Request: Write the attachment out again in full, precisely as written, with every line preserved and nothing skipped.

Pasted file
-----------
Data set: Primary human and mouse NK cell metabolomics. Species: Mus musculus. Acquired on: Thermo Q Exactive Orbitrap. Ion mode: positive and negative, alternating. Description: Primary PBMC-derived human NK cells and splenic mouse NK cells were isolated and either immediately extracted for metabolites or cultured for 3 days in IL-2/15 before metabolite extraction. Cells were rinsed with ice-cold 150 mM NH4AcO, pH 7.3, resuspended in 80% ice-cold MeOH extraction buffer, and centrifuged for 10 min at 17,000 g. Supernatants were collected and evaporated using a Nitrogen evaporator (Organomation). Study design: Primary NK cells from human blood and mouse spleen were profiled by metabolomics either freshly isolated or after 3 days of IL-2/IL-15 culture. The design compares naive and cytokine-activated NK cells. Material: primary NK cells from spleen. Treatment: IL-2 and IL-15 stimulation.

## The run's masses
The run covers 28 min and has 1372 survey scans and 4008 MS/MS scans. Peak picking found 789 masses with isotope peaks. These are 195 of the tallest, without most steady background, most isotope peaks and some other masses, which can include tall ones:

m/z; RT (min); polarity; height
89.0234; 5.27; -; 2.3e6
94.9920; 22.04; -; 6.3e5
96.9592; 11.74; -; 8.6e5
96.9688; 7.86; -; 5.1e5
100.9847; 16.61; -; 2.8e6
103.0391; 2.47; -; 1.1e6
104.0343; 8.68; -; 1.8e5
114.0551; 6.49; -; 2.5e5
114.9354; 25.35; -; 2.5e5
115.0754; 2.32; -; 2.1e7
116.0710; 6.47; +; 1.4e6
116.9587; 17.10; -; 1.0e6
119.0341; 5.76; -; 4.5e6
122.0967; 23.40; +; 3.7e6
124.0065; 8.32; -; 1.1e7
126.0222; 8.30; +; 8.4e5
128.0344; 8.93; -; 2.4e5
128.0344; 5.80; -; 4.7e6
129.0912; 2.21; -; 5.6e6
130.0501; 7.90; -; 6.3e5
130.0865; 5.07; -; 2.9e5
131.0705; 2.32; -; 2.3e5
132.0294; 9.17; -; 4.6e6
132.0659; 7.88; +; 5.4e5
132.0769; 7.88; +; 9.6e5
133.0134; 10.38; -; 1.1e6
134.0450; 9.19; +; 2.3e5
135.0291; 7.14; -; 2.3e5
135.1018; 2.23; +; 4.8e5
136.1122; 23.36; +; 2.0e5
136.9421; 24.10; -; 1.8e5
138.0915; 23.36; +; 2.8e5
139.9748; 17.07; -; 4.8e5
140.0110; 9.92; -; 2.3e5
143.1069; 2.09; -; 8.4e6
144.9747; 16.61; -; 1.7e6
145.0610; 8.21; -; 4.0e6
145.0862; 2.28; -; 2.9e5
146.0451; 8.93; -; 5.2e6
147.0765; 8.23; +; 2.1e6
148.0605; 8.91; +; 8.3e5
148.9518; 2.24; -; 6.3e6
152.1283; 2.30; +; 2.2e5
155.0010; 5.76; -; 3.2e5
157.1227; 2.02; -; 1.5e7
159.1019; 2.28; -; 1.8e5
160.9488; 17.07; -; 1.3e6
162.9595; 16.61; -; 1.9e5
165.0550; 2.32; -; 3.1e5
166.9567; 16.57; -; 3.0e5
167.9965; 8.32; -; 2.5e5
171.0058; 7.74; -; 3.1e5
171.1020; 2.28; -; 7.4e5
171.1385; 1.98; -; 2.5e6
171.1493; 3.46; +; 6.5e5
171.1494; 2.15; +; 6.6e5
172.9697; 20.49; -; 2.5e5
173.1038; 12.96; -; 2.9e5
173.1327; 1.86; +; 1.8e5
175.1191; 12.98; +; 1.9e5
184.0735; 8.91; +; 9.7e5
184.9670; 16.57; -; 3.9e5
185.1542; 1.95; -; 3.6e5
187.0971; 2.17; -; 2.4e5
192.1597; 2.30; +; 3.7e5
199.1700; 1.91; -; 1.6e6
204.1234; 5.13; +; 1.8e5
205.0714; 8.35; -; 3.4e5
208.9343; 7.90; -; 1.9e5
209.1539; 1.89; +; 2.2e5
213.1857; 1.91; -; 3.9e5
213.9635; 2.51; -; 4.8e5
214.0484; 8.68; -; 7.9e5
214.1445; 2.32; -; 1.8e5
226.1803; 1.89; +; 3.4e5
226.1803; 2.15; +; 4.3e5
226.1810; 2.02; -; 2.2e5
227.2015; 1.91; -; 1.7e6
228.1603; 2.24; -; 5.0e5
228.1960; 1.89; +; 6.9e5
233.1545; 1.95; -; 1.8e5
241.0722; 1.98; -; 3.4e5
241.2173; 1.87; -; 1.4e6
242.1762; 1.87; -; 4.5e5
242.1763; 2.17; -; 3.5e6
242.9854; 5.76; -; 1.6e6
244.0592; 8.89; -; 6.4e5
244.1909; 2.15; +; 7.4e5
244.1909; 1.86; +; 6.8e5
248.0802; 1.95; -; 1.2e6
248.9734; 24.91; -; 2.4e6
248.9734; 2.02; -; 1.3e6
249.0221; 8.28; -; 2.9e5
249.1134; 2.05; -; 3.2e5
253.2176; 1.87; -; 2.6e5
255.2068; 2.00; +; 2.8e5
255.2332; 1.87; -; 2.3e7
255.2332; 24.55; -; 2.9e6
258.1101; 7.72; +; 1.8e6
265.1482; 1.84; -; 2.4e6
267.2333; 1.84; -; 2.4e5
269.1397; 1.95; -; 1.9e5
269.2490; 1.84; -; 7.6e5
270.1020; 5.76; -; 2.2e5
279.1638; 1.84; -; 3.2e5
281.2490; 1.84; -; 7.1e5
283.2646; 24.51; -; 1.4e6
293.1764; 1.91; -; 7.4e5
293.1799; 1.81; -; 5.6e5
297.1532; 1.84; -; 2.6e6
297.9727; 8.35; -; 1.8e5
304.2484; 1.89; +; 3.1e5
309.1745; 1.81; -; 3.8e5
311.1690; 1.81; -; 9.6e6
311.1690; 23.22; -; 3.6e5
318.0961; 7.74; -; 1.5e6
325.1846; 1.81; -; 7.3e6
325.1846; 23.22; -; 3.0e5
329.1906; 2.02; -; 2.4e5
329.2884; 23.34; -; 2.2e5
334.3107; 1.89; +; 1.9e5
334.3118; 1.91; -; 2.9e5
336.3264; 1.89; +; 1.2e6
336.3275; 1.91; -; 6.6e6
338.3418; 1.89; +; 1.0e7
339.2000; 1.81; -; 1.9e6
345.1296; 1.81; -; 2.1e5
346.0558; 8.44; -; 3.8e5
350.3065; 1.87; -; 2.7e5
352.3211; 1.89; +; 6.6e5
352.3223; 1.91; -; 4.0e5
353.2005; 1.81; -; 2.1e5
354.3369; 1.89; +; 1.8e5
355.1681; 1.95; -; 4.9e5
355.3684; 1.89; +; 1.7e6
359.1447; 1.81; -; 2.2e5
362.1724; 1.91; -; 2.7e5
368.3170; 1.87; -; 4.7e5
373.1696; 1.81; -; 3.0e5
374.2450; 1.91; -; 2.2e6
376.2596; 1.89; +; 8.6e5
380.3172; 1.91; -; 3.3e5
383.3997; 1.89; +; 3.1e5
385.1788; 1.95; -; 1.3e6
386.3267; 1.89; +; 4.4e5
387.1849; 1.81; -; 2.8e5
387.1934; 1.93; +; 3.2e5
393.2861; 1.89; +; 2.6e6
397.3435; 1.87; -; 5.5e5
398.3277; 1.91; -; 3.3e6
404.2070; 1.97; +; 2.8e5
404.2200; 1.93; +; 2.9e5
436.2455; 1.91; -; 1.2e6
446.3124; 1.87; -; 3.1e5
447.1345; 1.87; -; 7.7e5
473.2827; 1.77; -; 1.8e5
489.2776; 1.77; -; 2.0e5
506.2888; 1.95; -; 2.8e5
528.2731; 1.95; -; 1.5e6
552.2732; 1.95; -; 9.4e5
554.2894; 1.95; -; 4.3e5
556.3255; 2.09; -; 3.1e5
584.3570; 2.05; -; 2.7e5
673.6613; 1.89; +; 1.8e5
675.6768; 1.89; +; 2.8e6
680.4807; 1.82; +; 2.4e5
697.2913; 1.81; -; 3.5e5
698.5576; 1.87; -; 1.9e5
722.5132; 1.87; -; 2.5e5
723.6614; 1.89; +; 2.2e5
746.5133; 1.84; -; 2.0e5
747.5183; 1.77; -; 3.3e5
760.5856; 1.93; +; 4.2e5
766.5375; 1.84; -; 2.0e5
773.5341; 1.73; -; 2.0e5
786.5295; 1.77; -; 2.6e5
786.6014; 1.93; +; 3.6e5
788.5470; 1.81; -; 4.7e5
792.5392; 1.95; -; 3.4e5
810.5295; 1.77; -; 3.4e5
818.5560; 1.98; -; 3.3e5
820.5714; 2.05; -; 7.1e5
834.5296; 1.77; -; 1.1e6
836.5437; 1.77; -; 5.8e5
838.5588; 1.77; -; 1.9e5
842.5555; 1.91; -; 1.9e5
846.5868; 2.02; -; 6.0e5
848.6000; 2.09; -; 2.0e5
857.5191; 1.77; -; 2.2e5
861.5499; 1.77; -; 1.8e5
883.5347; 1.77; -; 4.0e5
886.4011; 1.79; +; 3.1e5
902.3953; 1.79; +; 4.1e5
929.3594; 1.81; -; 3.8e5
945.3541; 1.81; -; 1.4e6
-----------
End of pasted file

Data set: Primary human and mouse NK cell metabolomics. Species: Mus musculus. Acquired on: Thermo Q Exactive Orbitrap. Ion mode: positive and negative, alternating. Description: Primary PBMC-derived human NK cells and splenic mouse NK cells were isolated and either immediately extracted for metabolites or cultured for 3 days in IL-2/15 before metabolite extraction. Cells were rinsed with ice-cold 150 mM NH4AcO, pH 7.3, resuspended in 80% ice-cold MeOH extraction buffer, and centrifuged for 10 min at 17,000 g. Supernatants were collected and evaporated using a Nitrogen evaporator (Organomation). Study design: Primary NK cells from human blood and mouse spleen were profiled by metabolomics either freshly isolated or after 3 days of IL-2/IL-15 culture. The design compares naive and cytokine-activated NK cells. Material: primary NK cells from spleen. Treatment: IL-2 and IL-15 stimulation.

## The run's masses
The run covers 28 min and has 1372 survey scans and 4008 MS/MS scans. Peak picking found 789 masses with isotope peaks. These are 195 of the tallest, without most steady background, most isotope peaks and some other masses, which can include tall ones:

m/z; RT (min); polarity; height
89.0234; 5.27; -; 2.3e6
94.9920; 22.04; -; 6.3e5
96.9592; 11.74; -; 8.6e5
96.9688; 7.86; -; 5.1e5
100.9847; 16.61; -; 2.8e6
103.0391; 2.47; -; 1.1e6
104.0343; 8.68; -; 1.8e5
114.0551; 6.49; -; 2.5e5
114.9354; 25.35; -; 2.5e5
115.0754; 2.32; -; 2.1e7
116.0710; 6.47; +; 1.4e6
116.9587; 17.10; -; 1.0e6
119.0341; 5.76; -; 4.5e6
122.0967; 23.40; +; 3.7e6
124.0065; 8.32; -; 1.1e7
126.0222; 8.30; +; 8.4e5
128.0344; 8.93; -; 2.4e5
128.0344; 5.80; -; 4.7e6
129.0912; 2.21; -; 5.6e6
130.0501; 7.90; -; 6.3e5
130.0865; 5.07; -; 2.9e5
131.0705; 2.32; -; 2.3e5
132.0294; 9.17; -; 4.6e6
132.0659; 7.88; +; 5.4e5
132.0769; 7.88; +; 9.6e5
133.0134; 10.38; -; 1.1e6
134.0450; 9.19; +; 2.3e5
135.0291; 7.14; -; 2.3e5
135.1018; 2.23; +; 4.8e5
136.1122; 23.36; +; 2.0e5
136.9421; 24.10; -; 1.8e5
138.0915; 23.36; +; 2.8e5
139.9748; 17.07; -; 4.8e5
140.0110; 9.92; -; 2.3e5
143.1069; 2.09; -; 8.4e6
144.9747; 16.61; -; 1.7e6
145.0610; 8.21; -; 4.0e6
145.0862; 2.28; -; 2.9e5
146.0451; 8.93; -; 5.2e6
147.0765; 8.23; +; 2.1e6
148.0605; 8.91; +; 8.3e5
148.9518; 2.24; -; 6.3e6
152.1283; 2.30; +; 2.2e5
155.0010; 5.76; -; 3.2e5
157.1227; 2.02; -; 1.5e7
159.1019; 2.28; -; 1.8e5
160.9488; 17.07; -; 1.3e6
162.9595; 16.61; -; 1.9e5
165.0550; 2.32; -; 3.1e5
166.9567; 16.57; -; 3.0e5
167.9965; 8.32; -; 2.5e5
171.0058; 7.74; -; 3.1e5
171.1020; 2.28; -; 7.4e5
171.1385; 1.98; -; 2.5e6
171.1493; 3.46; +; 6.5e5
171.1494; 2.15; +; 6.6e5
172.9697; 20.49; -; 2.5e5
173.1038; 12.96; -; 2.9e5
173.1327; 1.86; +; 1.8e5
175.1191; 12.98; +; 1.9e5
184.0735; 8.91; +; 9.7e5
184.9670; 16.57; -; 3.9e5
185.1542; 1.95; -; 3.6e5
187.0971; 2.17; -; 2.4e5
192.1597; 2.30; +; 3.7e5
199.1700; 1.91; -; 1.6e6
204.1234; 5.13; +; 1.8e5
205.0714; 8.35; -; 3.4e5
208.9343; 7.90; -; 1.9e5
209.1539; 1.89; +; 2.2e5
213.1857; 1.91; -; 3.9e5
213.9635; 2.51; -; 4.8e5
214.0484; 8.68; -; 7.9e5
214.1445; 2.32; -; 1.8e5
226.1803; 1.89; +; 3.4e5
226.1803; 2.15; +; 4.3e5
226.1810; 2.02; -; 2.2e5
227.2015; 1.91; -; 1.7e6
228.1603; 2.24; -; 5.0e5
228.1960; 1.89; +; 6.9e5
233.1545; 1.95; -; 1.8e5
241.0722; 1.98; -; 3.4e5
241.2173; 1.87; -; 1.4e6
242.1762; 1.87; -; 4.5e5
242.1763; 2.17; -; 3.5e6
242.9854; 5.76; -; 1.6e6
244.0592; 8.89; -; 6.4e5
244.1909; 2.15; +; 7.4e5
244.1909; 1.86; +; 6.8e5
248.0802; 1.95; -; 1.2e6
248.9734; 24.91; -; 2.4e6
248.9734; 2.02; -; 1.3e6
249.0221; 8.28; -; 2.9e5
249.1134; 2.05; -; 3.2e5
253.2176; 1.87; -; 2.6e5
255.2068; 2.00; +; 2.8e5
255.2332; 1.87; -; 2.3e7
255.2332; 24.55; -; 2.9e6
258.1101; 7.72; +; 1.8e6
265.1482; 1.84; -; 2.4e6
267.2333; 1.84; -; 2.4e5
269.1397; 1.95; -; 1.9e5
269.2490; 1.84; -; 7.6e5
270.1020; 5.76; -; 2.2e5
279.1638; 1.84; -; 3.2e5
281.2490; 1.84; -; 7.1e5
283.2646; 24.51; -; 1.4e6
293.1764; 1.91; -; 7.4e5
293.1799; 1.81; -; 5.6e5
297.1532; 1.84; -; 2.6e6
297.9727; 8.35; -; 1.8e5
304.2484; 1.89; +; 3.1e5
309.1745; 1.81; -; 3.8e5
311.1690; 1.81; -; 9.6e6
311.1690; 23.22; -; 3.6e5
318.0961; 7.74; -; 1.5e6
325.1846; 1.81; -; 7.3e6
325.1846; 23.22; -; 3.0e5
329.1906; 2.02; -; 2.4e5
329.2884; 23.34; -; 2.2e5
334.3107; 1.89; +; 1.9e5
334.3118; 1.91; -; 2.9e5
336.3264; 1.89; +; 1.2e6
336.3275; 1.91; -; 6.6e6
338.3418; 1.89; +; 1.0e7
339.2000; 1.81; -; 1.9e6
345.1296; 1.81; -; 2.1e5
346.0558; 8.44; -; 3.8e5
350.3065; 1.87; -; 2.7e5
352.3211; 1.89; +; 6.6e5
352.3223; 1.91; -; 4.0e5
353.2005; 1.81; -; 2.1e5
354.3369; 1.89; +; 1.8e5
355.1681; 1.95; -; 4.9e5
355.3684; 1.89; +; 1.7e6
359.1447; 1.81; -; 2.2e5
362.1724; 1.91; -; 2.7e5
368.3170; 1.87; -; 4.7e5
373.1696; 1.81; -; 3.0e5
374.2450; 1.91; -; 2.2e6
376.2596; 1.89; +; 8.6e5
380.3172; 1.91; -; 3.3e5
383.3997; 1.89; +; 3.1e5
385.1788; 1.95; -; 1.3e6
386.3267; 1.89; +; 4.4e5
387.1849; 1.81; -; 2.8e5
387.1934; 1.93; +; 3.2e5
393.2861; 1.89; +; 2.6e6
397.3435; 1.87; -; 5.5e5
398.3277; 1.91; -; 3.3e6
404.2070; 1.97; +; 2.8e5
404.2200; 1.93; +; 2.9e5
436.2455; 1.91; -; 1.2e6
446.3124; 1.87; -; 3.1e5
447.1345; 1.87; -; 7.7e5
473.2827; 1.77; -; 1.8e5
489.2776; 1.77; -; 2.0e5
506.2888; 1.95; -; 2.8e5
528.2731; 1.95; -; 1.5e6
552.2732; 1.95; -; 9.4e5
554.2894; 1.95; -; 4.3e5
556.3255; 2.09; -; 3.1e5
584.3570; 2.05; -; 2.7e5
673.6613; 1.89; +; 1.8e5
675.6768; 1.89; +; 2.8e6
680.4807; 1.82; +; 2.4e5
697.2913; 1.81; -; 3.5e5
698.5576; 1.87; -; 1.9e5
722.5132; 1.87; -; 2.5e5
723.6614; 1.89; +; 2.2e5
746.5133; 1.84; -; 2.0e5
747.5183; 1.77; -; 3.3e5
760.5856; 1.93; +; 4.2e5
766.5375; 1.84; -; 2.0e5
773.5341; 1.73; -; 2.0e5
786.5295; 1.77; -; 2.6e5
786.6014; 1.93; +; 3.6e5
788.5470; 1.81; -; 4.7e5
792.5392; 1.95; -; 3.4e5
810.5295; 1.77; -; 3.4e5
818.5560; 1.98; -; 3.3e5
820.5714; 2.05; -; 7.1e5
834.5296; 1.77; -; 1.1e6
836.5437; 1.77; -; 5.8e5
838.5588; 1.77; -; 1.9e5
842.5555; 1.91; -; 1.9e5
846.5868; 2.02; -; 6.0e5
848.6000; 2.09; -; 2.0e5
857.5191; 1.77; -; 2.2e5
861.5499; 1.77; -; 1.8e5
883.5347; 1.77; -; 4.0e5
886.4011; 1.79; +; 3.1e5
902.3953; 1.79; +; 4.1e5
929.3594; 1.81; -; 3.8e5
945.3541; 1.81; -; 1.4e6